The
Science Earth
Home » , » 15 Common Health Problems That Can Be Treated Using Epsom Salt

15 Common Health Problems That Can Be Treated Using Epsom Salt

Written By Admin on Friday, December 30, 2016 | 4:11:00 AM

Epsom salt, named for a bitter saline spring at Epsom in Surrey, England, is not actually salt but a naturally occurring pure mineral compound of magnesium and sulfate. Long known as a natural remedy for a number of ailments, Epsom salt has numerous health benefits as well as many beauty, household, and gardening-related uses.



Studies have shown that magnesium and sulfate are both readily absorbed through the skin, making Epsom salt baths an easy and ideal way to enjoy the associated health benefits. Magnesium plays a number of roles in the body including regulating the activity of over 325 enzymes, reducing inflammation, helping muscle and nerve function, and helping to prevent artery hardening. Sulfates help improve the absorption of nutrients, flush toxins, and help ease migraine headaches.

BENEFITS OF EPSOM SALT AS A BEAUTY TREATMENT

The two main uses of Epsom Salt as beauty treatments are for enhancing skin health, and improving the quality of your hair.

EPSOM SALT AND SKIN HEALTH

Our bodies are constantly producing new cells. Old cells die and new cells replace them at a rate of about 1 million per day. Although it’s something of a revolting thought, the majority of the dust you find in your house is made up of your dead skin cells. Over the period of one year, we each shed approximately 8 pounds of dead skin, and this is what the dust mites in our houses live on – us – or rather bits of what once was us!
The outer layer of your skin in constantly covered in dead skin cells. If these don’t get fully removed they can remain behind and clog up your new skin cells. That’s why we exfoliate. Exfoliation is the way that we slough off all of that dead skin, leaving behind healthy new skin cells that can breathe freely. That’s why exfoliated skin looks so clean and healthy – it’s because it is!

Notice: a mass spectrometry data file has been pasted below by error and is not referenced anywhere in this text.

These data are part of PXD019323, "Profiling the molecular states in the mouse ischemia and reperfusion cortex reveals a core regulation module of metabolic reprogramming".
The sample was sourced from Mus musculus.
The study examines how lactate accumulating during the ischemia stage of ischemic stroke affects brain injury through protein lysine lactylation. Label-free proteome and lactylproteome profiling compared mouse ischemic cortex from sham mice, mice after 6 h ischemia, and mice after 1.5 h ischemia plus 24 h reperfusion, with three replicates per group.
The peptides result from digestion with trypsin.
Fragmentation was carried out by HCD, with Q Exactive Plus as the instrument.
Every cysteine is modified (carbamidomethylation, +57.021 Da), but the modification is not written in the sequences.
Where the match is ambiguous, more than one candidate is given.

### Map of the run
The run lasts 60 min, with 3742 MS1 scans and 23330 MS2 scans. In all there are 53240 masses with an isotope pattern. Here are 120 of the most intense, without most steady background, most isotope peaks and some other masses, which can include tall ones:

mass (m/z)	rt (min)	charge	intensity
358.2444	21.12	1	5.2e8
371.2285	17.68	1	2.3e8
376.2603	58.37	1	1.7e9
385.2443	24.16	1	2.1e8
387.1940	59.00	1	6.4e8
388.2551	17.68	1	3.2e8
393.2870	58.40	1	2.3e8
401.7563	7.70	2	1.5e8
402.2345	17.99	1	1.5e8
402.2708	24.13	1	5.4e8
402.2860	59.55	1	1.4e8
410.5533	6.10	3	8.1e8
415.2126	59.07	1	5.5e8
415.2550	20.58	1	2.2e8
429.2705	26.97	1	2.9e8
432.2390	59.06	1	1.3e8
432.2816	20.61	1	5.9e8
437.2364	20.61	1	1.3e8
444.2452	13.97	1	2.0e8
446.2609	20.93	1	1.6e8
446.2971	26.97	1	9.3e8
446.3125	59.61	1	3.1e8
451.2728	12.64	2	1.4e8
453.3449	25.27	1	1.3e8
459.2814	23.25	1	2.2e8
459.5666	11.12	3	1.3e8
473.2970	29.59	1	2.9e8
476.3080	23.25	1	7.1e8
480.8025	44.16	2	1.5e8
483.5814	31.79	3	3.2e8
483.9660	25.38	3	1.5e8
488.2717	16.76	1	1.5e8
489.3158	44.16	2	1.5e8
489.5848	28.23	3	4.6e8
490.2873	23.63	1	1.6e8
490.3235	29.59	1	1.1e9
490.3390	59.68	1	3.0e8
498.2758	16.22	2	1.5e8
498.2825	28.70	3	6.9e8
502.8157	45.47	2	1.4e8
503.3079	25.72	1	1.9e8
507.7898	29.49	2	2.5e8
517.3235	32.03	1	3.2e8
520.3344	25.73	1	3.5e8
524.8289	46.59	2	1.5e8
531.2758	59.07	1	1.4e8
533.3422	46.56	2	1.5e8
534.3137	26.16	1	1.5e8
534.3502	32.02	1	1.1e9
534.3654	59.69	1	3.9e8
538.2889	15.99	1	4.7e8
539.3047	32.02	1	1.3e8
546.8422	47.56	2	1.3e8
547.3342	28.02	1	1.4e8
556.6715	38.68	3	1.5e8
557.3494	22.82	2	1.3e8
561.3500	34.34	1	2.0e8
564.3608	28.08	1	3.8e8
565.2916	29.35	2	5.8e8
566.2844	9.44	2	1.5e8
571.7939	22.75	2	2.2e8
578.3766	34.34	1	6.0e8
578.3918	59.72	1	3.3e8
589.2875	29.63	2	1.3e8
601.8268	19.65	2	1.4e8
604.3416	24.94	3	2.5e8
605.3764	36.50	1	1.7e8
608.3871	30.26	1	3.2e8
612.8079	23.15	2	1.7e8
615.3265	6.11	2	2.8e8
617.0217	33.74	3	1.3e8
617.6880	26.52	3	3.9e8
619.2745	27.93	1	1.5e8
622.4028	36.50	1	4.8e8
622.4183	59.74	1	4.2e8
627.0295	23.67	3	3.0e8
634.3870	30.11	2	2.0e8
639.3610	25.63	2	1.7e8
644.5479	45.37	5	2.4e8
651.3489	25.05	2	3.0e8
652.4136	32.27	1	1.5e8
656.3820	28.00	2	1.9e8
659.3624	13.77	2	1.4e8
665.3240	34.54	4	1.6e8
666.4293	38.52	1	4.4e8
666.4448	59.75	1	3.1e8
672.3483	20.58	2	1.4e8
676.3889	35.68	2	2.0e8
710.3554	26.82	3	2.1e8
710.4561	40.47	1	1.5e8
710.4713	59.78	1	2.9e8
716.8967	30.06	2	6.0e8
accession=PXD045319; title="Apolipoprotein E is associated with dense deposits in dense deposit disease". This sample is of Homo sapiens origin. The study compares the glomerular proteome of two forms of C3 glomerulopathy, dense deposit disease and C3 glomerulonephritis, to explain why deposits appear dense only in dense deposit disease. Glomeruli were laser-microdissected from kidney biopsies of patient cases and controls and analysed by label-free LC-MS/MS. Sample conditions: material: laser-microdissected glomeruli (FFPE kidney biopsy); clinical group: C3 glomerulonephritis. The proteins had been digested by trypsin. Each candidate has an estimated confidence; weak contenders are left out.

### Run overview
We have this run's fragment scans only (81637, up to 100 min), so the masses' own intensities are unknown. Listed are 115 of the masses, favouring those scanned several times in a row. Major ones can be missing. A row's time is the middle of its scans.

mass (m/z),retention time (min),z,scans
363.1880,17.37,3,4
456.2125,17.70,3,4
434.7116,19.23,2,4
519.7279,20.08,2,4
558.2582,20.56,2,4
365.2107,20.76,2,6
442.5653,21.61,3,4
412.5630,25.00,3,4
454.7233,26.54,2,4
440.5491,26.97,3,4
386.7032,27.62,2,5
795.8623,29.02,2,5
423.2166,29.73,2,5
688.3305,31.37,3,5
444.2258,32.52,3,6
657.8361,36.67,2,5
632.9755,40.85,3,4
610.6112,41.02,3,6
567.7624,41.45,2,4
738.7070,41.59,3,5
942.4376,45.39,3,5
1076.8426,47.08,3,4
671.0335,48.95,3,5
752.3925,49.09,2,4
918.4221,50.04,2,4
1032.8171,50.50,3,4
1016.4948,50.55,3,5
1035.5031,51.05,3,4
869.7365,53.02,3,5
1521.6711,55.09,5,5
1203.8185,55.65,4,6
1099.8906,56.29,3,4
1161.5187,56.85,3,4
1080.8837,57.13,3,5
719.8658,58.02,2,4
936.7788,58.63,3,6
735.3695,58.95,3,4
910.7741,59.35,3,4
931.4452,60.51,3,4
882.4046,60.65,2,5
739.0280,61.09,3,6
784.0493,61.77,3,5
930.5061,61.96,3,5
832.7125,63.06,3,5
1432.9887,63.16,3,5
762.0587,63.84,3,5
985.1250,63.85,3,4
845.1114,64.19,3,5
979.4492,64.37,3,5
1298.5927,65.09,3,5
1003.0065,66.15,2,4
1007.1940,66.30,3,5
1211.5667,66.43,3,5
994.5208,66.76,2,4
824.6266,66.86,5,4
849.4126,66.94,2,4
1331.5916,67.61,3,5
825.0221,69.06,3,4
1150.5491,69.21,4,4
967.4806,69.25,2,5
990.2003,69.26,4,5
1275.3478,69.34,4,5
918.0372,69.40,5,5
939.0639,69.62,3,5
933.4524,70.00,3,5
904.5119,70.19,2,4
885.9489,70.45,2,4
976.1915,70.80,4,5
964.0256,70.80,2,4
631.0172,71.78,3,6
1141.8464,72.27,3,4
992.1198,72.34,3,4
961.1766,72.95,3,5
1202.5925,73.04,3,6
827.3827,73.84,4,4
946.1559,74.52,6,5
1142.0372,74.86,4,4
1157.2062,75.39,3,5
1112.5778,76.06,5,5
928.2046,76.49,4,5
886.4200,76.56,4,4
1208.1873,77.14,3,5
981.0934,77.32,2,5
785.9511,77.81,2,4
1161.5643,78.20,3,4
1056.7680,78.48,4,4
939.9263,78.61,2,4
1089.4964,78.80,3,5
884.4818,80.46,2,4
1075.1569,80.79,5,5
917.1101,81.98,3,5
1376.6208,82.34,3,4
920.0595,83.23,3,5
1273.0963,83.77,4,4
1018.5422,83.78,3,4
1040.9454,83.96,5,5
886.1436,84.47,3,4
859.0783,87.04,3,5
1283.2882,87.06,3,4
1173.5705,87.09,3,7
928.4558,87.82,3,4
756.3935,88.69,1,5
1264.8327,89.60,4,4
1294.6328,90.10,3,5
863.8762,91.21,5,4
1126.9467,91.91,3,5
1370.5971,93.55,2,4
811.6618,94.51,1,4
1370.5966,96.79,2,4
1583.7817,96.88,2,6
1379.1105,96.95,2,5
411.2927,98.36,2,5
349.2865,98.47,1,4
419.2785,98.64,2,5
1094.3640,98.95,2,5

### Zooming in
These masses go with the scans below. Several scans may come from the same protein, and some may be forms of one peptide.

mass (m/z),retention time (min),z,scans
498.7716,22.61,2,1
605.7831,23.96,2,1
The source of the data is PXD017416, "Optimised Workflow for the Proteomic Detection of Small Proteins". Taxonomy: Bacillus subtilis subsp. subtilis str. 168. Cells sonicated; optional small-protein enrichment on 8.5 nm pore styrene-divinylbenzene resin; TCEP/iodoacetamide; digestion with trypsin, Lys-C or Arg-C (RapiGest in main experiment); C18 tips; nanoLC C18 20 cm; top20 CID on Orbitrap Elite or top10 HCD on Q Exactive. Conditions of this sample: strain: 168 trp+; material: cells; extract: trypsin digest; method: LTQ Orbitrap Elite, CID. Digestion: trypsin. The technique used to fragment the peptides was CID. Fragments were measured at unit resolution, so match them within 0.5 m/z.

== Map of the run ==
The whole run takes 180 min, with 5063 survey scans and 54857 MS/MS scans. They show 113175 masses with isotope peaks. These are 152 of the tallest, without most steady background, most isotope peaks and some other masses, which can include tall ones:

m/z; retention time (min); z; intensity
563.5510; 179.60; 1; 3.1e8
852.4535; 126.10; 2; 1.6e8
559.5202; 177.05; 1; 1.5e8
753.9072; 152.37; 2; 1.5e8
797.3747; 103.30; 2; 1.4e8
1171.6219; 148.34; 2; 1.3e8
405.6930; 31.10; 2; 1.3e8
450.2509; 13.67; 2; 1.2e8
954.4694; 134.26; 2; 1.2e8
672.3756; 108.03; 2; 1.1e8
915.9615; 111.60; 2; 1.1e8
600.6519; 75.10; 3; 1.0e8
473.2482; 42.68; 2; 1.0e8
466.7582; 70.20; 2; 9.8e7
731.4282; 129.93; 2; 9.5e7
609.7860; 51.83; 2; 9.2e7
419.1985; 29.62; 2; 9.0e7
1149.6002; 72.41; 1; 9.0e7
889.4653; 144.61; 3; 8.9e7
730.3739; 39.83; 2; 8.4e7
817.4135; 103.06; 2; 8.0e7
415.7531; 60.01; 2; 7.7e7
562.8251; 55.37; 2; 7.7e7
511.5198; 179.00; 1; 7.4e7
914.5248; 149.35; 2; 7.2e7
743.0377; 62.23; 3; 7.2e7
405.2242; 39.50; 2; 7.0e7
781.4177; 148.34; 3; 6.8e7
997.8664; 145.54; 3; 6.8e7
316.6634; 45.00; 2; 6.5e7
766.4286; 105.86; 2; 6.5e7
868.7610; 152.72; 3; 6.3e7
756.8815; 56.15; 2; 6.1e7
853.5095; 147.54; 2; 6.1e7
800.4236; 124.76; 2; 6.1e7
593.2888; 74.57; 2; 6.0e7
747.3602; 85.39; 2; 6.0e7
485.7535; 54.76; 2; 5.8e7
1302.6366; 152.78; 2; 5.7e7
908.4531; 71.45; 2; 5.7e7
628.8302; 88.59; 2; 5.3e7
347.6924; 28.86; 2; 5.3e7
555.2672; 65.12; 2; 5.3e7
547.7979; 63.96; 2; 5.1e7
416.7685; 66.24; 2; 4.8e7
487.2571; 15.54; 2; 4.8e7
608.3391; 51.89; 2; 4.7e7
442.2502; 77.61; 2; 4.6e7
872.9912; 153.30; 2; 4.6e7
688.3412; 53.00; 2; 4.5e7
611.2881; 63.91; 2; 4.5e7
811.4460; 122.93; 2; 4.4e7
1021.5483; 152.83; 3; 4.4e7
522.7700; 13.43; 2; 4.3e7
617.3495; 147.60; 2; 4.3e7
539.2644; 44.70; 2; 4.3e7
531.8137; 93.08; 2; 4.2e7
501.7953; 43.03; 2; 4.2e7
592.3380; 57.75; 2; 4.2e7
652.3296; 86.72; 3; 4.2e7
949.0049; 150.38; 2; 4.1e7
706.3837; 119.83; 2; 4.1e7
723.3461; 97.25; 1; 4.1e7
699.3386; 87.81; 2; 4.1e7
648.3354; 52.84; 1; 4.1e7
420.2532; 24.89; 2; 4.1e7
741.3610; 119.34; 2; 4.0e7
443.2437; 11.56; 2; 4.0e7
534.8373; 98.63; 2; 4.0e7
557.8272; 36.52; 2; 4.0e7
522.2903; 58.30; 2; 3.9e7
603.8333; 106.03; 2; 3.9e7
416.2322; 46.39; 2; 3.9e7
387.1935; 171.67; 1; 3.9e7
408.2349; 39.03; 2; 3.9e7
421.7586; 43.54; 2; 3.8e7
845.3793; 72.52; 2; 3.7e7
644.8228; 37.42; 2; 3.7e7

EPSOM SALT IS A GREAT EXFOLIATOR

In order to exfoliate successfully you need to apply something slightly abrasive. Not too abrasive or you’ll make your too skin sore. The best way is to apply handfuls of Epsom Salt to wet or damp skin. and rub it well. Afterwards you can shower down, or for even more health benefits (which you can read later on in this article), relax in a nice warm Epsom Salt bath. Another great tip for skin health – add some olive oil to your bath water – it acts like a skin moisturizer. You can add up to say ½ a cup into a tub-full of water, but less if you prefer. Find the level you feel comfortable with depending on our skin’s natural oil content.

EPSOM SALT AS AN ACNE TREATMENT

Oh yes, one other thing. It’s great for acne too. The exfoliation aspect is important because it helps to clean your skin’s pores, and the antimicrobial content of the sulfate means that Epsom helps to fight off any acne bacteria.

EPSOM SALT AS A HAIR CARE TREATMENT